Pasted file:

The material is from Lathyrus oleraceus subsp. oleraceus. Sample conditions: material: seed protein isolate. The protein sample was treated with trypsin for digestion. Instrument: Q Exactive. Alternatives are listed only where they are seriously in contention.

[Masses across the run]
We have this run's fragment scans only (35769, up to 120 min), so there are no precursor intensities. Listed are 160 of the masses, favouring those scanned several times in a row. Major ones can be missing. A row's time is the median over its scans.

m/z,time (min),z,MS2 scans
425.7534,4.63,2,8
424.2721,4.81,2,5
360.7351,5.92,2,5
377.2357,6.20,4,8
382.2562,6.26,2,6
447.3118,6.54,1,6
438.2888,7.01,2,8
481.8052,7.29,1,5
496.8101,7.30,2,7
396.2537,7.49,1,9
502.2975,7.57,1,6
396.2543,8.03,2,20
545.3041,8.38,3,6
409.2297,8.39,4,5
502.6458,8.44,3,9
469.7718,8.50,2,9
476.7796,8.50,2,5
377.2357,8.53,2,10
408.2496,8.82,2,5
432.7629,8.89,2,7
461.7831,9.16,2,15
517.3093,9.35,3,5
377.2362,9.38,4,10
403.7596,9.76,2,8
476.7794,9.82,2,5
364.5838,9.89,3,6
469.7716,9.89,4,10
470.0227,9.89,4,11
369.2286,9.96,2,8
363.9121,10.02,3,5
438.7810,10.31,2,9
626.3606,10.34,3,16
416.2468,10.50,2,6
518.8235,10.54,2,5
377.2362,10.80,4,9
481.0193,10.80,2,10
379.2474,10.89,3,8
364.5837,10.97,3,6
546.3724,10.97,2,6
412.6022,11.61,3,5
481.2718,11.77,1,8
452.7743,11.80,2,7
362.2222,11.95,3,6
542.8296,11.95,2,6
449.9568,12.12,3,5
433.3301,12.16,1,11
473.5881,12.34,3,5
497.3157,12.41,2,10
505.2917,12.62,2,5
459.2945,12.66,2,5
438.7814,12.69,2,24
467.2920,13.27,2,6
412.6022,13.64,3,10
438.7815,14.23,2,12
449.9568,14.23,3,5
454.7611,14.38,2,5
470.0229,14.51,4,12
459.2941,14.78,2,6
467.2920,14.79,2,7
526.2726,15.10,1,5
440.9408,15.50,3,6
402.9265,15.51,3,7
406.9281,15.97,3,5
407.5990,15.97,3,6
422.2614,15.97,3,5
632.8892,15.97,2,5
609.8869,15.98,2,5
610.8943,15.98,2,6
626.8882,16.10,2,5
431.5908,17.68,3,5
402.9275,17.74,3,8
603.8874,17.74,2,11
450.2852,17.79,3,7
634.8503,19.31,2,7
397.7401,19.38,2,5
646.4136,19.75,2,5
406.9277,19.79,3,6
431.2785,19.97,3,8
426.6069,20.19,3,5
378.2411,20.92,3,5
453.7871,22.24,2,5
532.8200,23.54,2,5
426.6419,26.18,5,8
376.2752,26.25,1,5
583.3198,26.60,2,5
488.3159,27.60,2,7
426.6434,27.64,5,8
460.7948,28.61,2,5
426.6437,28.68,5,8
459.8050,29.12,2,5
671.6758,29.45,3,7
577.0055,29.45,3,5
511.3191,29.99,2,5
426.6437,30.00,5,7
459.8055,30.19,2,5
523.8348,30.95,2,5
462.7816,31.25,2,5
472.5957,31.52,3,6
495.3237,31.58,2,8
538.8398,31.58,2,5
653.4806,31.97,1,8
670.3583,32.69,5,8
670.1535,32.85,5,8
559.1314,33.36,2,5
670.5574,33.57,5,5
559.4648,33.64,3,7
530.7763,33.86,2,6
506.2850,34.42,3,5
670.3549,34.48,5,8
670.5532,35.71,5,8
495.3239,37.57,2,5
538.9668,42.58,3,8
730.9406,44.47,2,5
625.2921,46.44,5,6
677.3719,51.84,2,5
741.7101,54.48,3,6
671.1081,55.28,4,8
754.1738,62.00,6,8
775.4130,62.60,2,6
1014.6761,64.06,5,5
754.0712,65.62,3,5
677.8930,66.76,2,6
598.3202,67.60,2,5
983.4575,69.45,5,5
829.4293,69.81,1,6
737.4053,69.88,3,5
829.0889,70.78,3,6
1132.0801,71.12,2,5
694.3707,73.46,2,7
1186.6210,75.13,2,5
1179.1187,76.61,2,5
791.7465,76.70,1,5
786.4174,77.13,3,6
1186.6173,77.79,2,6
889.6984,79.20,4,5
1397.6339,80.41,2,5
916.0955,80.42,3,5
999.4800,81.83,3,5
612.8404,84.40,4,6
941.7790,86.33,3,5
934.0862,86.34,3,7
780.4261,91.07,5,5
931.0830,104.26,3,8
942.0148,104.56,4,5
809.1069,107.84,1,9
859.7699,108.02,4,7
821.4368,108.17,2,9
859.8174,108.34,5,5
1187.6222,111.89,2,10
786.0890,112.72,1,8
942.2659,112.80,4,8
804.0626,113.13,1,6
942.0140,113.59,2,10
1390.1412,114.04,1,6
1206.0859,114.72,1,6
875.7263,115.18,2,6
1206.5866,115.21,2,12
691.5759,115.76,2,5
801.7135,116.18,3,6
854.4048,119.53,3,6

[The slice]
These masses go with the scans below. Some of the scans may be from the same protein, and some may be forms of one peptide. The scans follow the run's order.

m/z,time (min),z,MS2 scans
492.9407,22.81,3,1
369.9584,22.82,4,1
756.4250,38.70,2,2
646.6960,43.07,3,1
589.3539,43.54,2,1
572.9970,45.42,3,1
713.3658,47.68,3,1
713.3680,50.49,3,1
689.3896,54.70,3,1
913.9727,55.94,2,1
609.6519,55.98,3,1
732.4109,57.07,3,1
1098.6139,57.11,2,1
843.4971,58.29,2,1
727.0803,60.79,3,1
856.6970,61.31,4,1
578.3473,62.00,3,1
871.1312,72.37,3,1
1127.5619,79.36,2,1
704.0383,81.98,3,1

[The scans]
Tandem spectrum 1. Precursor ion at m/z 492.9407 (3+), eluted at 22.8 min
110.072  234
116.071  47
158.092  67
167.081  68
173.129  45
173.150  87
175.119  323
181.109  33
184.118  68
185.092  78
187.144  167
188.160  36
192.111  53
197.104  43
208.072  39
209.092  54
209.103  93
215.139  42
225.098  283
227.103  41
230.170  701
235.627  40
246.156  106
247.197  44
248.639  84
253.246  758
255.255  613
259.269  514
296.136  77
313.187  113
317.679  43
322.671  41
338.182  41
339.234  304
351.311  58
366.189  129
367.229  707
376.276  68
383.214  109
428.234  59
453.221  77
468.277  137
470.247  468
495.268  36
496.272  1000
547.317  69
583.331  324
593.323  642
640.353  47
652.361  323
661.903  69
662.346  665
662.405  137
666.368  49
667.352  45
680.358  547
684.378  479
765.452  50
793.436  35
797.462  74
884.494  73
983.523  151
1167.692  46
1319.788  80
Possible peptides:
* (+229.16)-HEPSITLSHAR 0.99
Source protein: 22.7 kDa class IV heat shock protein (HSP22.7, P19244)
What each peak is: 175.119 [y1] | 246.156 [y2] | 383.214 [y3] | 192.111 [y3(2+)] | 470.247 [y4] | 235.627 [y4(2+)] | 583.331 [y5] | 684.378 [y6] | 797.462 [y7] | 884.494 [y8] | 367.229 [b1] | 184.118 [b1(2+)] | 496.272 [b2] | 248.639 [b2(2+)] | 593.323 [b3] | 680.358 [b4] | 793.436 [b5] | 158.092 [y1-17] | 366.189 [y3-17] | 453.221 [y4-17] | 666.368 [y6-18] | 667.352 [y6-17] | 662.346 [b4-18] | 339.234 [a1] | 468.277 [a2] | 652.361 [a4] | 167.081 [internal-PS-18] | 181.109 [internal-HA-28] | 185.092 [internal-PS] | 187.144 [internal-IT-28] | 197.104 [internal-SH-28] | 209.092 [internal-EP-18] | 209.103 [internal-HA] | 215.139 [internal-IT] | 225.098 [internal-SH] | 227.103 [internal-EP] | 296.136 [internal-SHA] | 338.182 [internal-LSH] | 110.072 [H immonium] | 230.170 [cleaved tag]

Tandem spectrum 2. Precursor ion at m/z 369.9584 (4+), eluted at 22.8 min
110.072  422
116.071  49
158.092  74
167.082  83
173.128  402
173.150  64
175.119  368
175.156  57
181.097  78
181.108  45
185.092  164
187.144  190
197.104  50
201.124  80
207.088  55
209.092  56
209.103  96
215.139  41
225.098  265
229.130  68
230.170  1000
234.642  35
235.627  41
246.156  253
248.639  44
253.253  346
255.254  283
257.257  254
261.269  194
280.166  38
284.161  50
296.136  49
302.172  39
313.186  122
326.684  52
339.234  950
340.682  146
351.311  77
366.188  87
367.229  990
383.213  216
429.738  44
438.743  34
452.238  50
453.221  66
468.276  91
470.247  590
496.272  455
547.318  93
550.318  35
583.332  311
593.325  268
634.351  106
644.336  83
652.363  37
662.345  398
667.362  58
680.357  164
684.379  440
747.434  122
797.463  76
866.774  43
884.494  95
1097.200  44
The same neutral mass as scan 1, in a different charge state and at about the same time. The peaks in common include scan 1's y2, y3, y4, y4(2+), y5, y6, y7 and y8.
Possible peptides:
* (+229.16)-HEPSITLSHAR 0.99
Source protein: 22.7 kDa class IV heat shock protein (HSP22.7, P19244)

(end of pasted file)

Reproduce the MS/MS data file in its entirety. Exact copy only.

The material is from Lathyrus oleraceus subsp. oleraceus. Sample conditions: material: seed protein isolate. The protein sample was treated with trypsin for digestion. Instrument: Q Exactive. Alternatives are listed only where they are seriously in contention.

[Masses across the run]
We have this run's fragment scans only (35769, up to 120 min), so there are no precursor intensities. Listed are 160 of the masses, favouring those scanned several times in a row. Major ones can be missing. A row's time is the median over its scans.

m/z,time (min),z,MS2 scans
425.7534,4.63,2,8
424.2721,4.81,2,5
360.7351,5.92,2,5
377.2357,6.20,4,8
382.2562,6.26,2,6
447.3118,6.54,1,6
438.2888,7.01,2,8
481.8052,7.29,1,5
496.8101,7.30,2,7
396.2537,7.49,1,9
502.2975,7.57,1,6
396.2543,8.03,2,20
545.3041,8.38,3,6
409.2297,8.39,4,5
502.6458,8.44,3,9
469.7718,8.50,2,9
476.7796,8.50,2,5
377.2357,8.53,2,10
408.2496,8.82,2,5
432.7629,8.89,2,7
461.7831,9.16,2,15
517.3093,9.35,3,5
377.2362,9.38,4,10
403.7596,9.76,2,8
476.7794,9.82,2,5
364.5838,9.89,3,6
469.7716,9.89,4,10
470.0227,9.89,4,11
369.2286,9.96,2,8
363.9121,10.02,3,5
438.7810,10.31,2,9
626.3606,10.34,3,16
416.2468,10.50,2,6
518.8235,10.54,2,5
377.2362,10.80,4,9
481.0193,10.80,2,10
379.2474,10.89,3,8
364.5837,10.97,3,6
546.3724,10.97,2,6
412.6022,11.61,3,5
481.2718,11.77,1,8
452.7743,11.80,2,7
362.2222,11.95,3,6
542.8296,11.95,2,6
449.9568,12.12,3,5
433.3301,12.16,1,11
473.5881,12.34,3,5
497.3157,12.41,2,10
505.2917,12.62,2,5
459.2945,12.66,2,5
438.7814,12.69,2,24
467.2920,13.27,2,6
412.6022,13.64,3,10
438.7815,14.23,2,12
449.9568,14.23,3,5
454.7611,14.38,2,5
470.0229,14.51,4,12
459.2941,14.78,2,6
467.2920,14.79,2,7
526.2726,15.10,1,5
440.9408,15.50,3,6
402.9265,15.51,3,7
406.9281,15.97,3,5
407.5990,15.97,3,6
422.2614,15.97,3,5
632.8892,15.97,2,5
609.8869,15.98,2,5
610.8943,15.98,2,6
626.8882,16.10,2,5
431.5908,17.68,3,5
402.9275,17.74,3,8
603.8874,17.74,2,11
450.2852,17.79,3,7
634.8503,19.31,2,7
397.7401,19.38,2,5
646.4136,19.75,2,5
406.9277,19.79,3,6
431.2785,19.97,3,8
426.6069,20.19,3,5
378.2411,20.92,3,5
453.7871,22.24,2,5
532.8200,23.54,2,5
426.6419,26.18,5,8
376.2752,26.25,1,5
583.3198,26.60,2,5
488.3159,27.60,2,7
426.6434,27.64,5,8
460.7948,28.61,2,5
426.6437,28.68,5,8
459.8050,29.12,2,5
671.6758,29.45,3,7
577.0055,29.45,3,5
511.3191,29.99,2,5
426.6437,30.00,5,7
459.8055,30.19,2,5
523.8348,30.95,2,5
462.7816,31.25,2,5
472.5957,31.52,3,6
495.3237,31.58,2,8
538.8398,31.58,2,5
653.4806,31.97,1,8
670.3583,32.69,5,8
670.1535,32.85,5,8
559.1314,33.36,2,5
670.5574,33.57,5,5
559.4648,33.64,3,7
530.7763,33.86,2,6
506.2850,34.42,3,5
670.3549,34.48,5,8
670.5532,35.71,5,8
495.3239,37.57,2,5
538.9668,42.58,3,8
730.9406,44.47,2,5
625.2921,46.44,5,6
677.3719,51.84,2,5
741.7101,54.48,3,6
671.1081,55.28,4,8
754.1738,62.00,6,8
775.4130,62.60,2,6
1014.6761,64.06,5,5
754.0712,65.62,3,5
677.8930,66.76,2,6
598.3202,67.60,2,5
983.4575,69.45,5,5
829.4293,69.81,1,6
737.4053,69.88,3,5
829.0889,70.78,3,6
1132.0801,71.12,2,5
694.3707,73.46,2,7
1186.6210,75.13,2,5
1179.1187,76.61,2,5
791.7465,76.70,1,5
786.4174,77.13,3,6
1186.6173,77.79,2,6
889.6984,79.20,4,5
1397.6339,80.41,2,5
916.0955,80.42,3,5
999.4800,81.83,3,5
612.8404,84.40,4,6
941.7790,86.33,3,5
934.0862,86.34,3,7
780.4261,91.07,5,5
931.0830,104.26,3,8
942.0148,104.56,4,5
809.1069,107.84,1,9
859.7699,108.02,4,7
821.4368,108.17,2,9
859.8174,108.34,5,5
1187.6222,111.89,2,10
786.0890,112.72,1,8
942.2659,112.80,4,8
804.0626,113.13,1,6
942.0140,113.59,2,10
1390.1412,114.04,1,6
1206.0859,114.72,1,6
875.7263,115.18,2,6
1206.5866,115.21,2,12
691.5759,115.76,2,5
801.7135,116.18,3,6
854.4048,119.53,3,6

[The slice]
These masses go with the scans below. Some of the scans may be from the same protein, and some may be forms of one peptide. The scans follow the run's order.

m/z,time (min),z,MS2 scans
492.9407,22.81,3,1
369.9584,22.82,4,1
756.4250,38.70,2,2
646.6960,43.07,3,1
589.3539,43.54,2,1
572.9970,45.42,3,1
713.3658,47.68,3,1
713.3680,50.49,3,1
689.3896,54.70,3,1
913.9727,55.94,2,1
609.6519,55.98,3,1
732.4109,57.07,3,1
1098.6139,57.11,2,1
843.4971,58.29,2,1
727.0803,60.79,3,1
856.6970,61.31,4,1
578.3473,62.00,3,1
871.1312,72.37,3,1
1127.5619,79.36,2,1
704.0383,81.98,3,1

[The scans]
Tandem spectrum 1. Precursor ion at m/z 492.9407 (3+), eluted at 22.8 min
110.072  234
116.071  47
158.092  67
167.081  68
173.129  45
173.150  87
175.119  323
181.109  33
184.118  68
185.092  78
187.144  167
188.160  36
192.111  53
197.104  43
208.072  39
209.092  54
209.103  93
215.139  42
225.098  283
227.103  41
230.170  701
235.627  40
246.156  106
247.197  44
248.639  84
253.246  758
255.255  613
259.269  514
296.136  77
313.187  113
317.679  43
322.671  41
338.182  41
339.234  304
351.311  58
366.189  129
367.229  707
376.276  68
383.214  109
428.234  59
453.221  77
468.277  137
470.247  468
495.268  36
496.272  1000
547.317  69
583.331  324
593.323  642
640.353  47
652.361  323
661.903  69
662.346  665
662.405  137
666.368  49
667.352  45
680.358  547
684.378  479
765.452  50
793.436  35
797.462  74
884.494  73
983.523  151
1167.692  46
1319.788  80
Possible peptides:
* (+229.16)-HEPSITLSHAR 0.99
Source protein: 22.7 kDa class IV heat shock protein (HSP22.7, P19244)
What each peak is: 175.119 [y1] | 246.156 [y2] | 383.214 [y3] | 192.111 [y3(2+)] | 470.247 [y4] | 235.627 [y4(2+)] | 583.331 [y5] | 684.378 [y6] | 797.462 [y7] | 884.494 [y8] | 367.229 [b1] | 184.118 [b1(2+)] | 496.272 [b2] | 248.639 [b2(2+)] | 593.323 [b3] | 680.358 [b4] | 793.436 [b5] | 158.092 [y1-17] | 366.189 [y3-17] | 453.221 [y4-17] | 666.368 [y6-18] | 667.352 [y6-17] | 662.346 [b4-18] | 339.234 [a1] | 468.277 [a2] | 652.361 [a4] | 167.081 [internal-PS-18] | 181.109 [internal-HA-28] | 185.092 [internal-PS] | 187.144 [internal-IT-28] | 197.104 [internal-SH-28] | 209.092 [internal-EP-18] | 209.103 [internal-HA] | 215.139 [internal-IT] | 225.098 [internal-SH] | 227.103 [internal-EP] | 296.136 [internal-SHA] | 338.182 [internal-LSH] | 110.072 [H immonium] | 230.170 [cleaved tag]

Tandem spectrum 2. Precursor ion at m/z 369.9584 (4+), eluted at 22.8 min
110.072  422
116.071  49
158.092  74
167.082  83
173.128  402
173.150  64
175.119  368
175.156  57
181.097  78
181.108  45
185.092  164
187.144  190
197.104  50
201.124  80
207.088  55
209.092  56
209.103  96
215.139  41
225.098  265
229.130  68
230.170  1000
234.642  35
235.627  41
246.156  253
248.639  44
253.253  346
255.254  283
257.257  254
261.269  194
280.166  38
284.161  50
296.136  49
302.172  39
313.186  122
326.684  52
339.234  950
340.682  146
351.311  77
366.188  87
367.229  990
383.213  216
429.738  44
438.743  34
452.238  50
453.221  66
468.276  91
470.247  590
496.272  455
547.318  93
550.318  35
583.332  311
593.325  268
634.351  106
644.336  83
652.363  37
662.345  398
667.362  58
680.357  164
684.379  440
747.434  122
797.463  76
866.774  43
884.494  95
1097.200  44
The same neutral mass as scan 1, in a different charge state and at about the same time. The peaks in common include scan 1's y2, y3, y4, y4(2+), y5, y6, y7 and y8.
Possible peptides:
* (+229.16)-HEPSITLSHAR 0.99
Source protein: 22.7 kDa class IV heat shock protein (HSP22.7, P19244)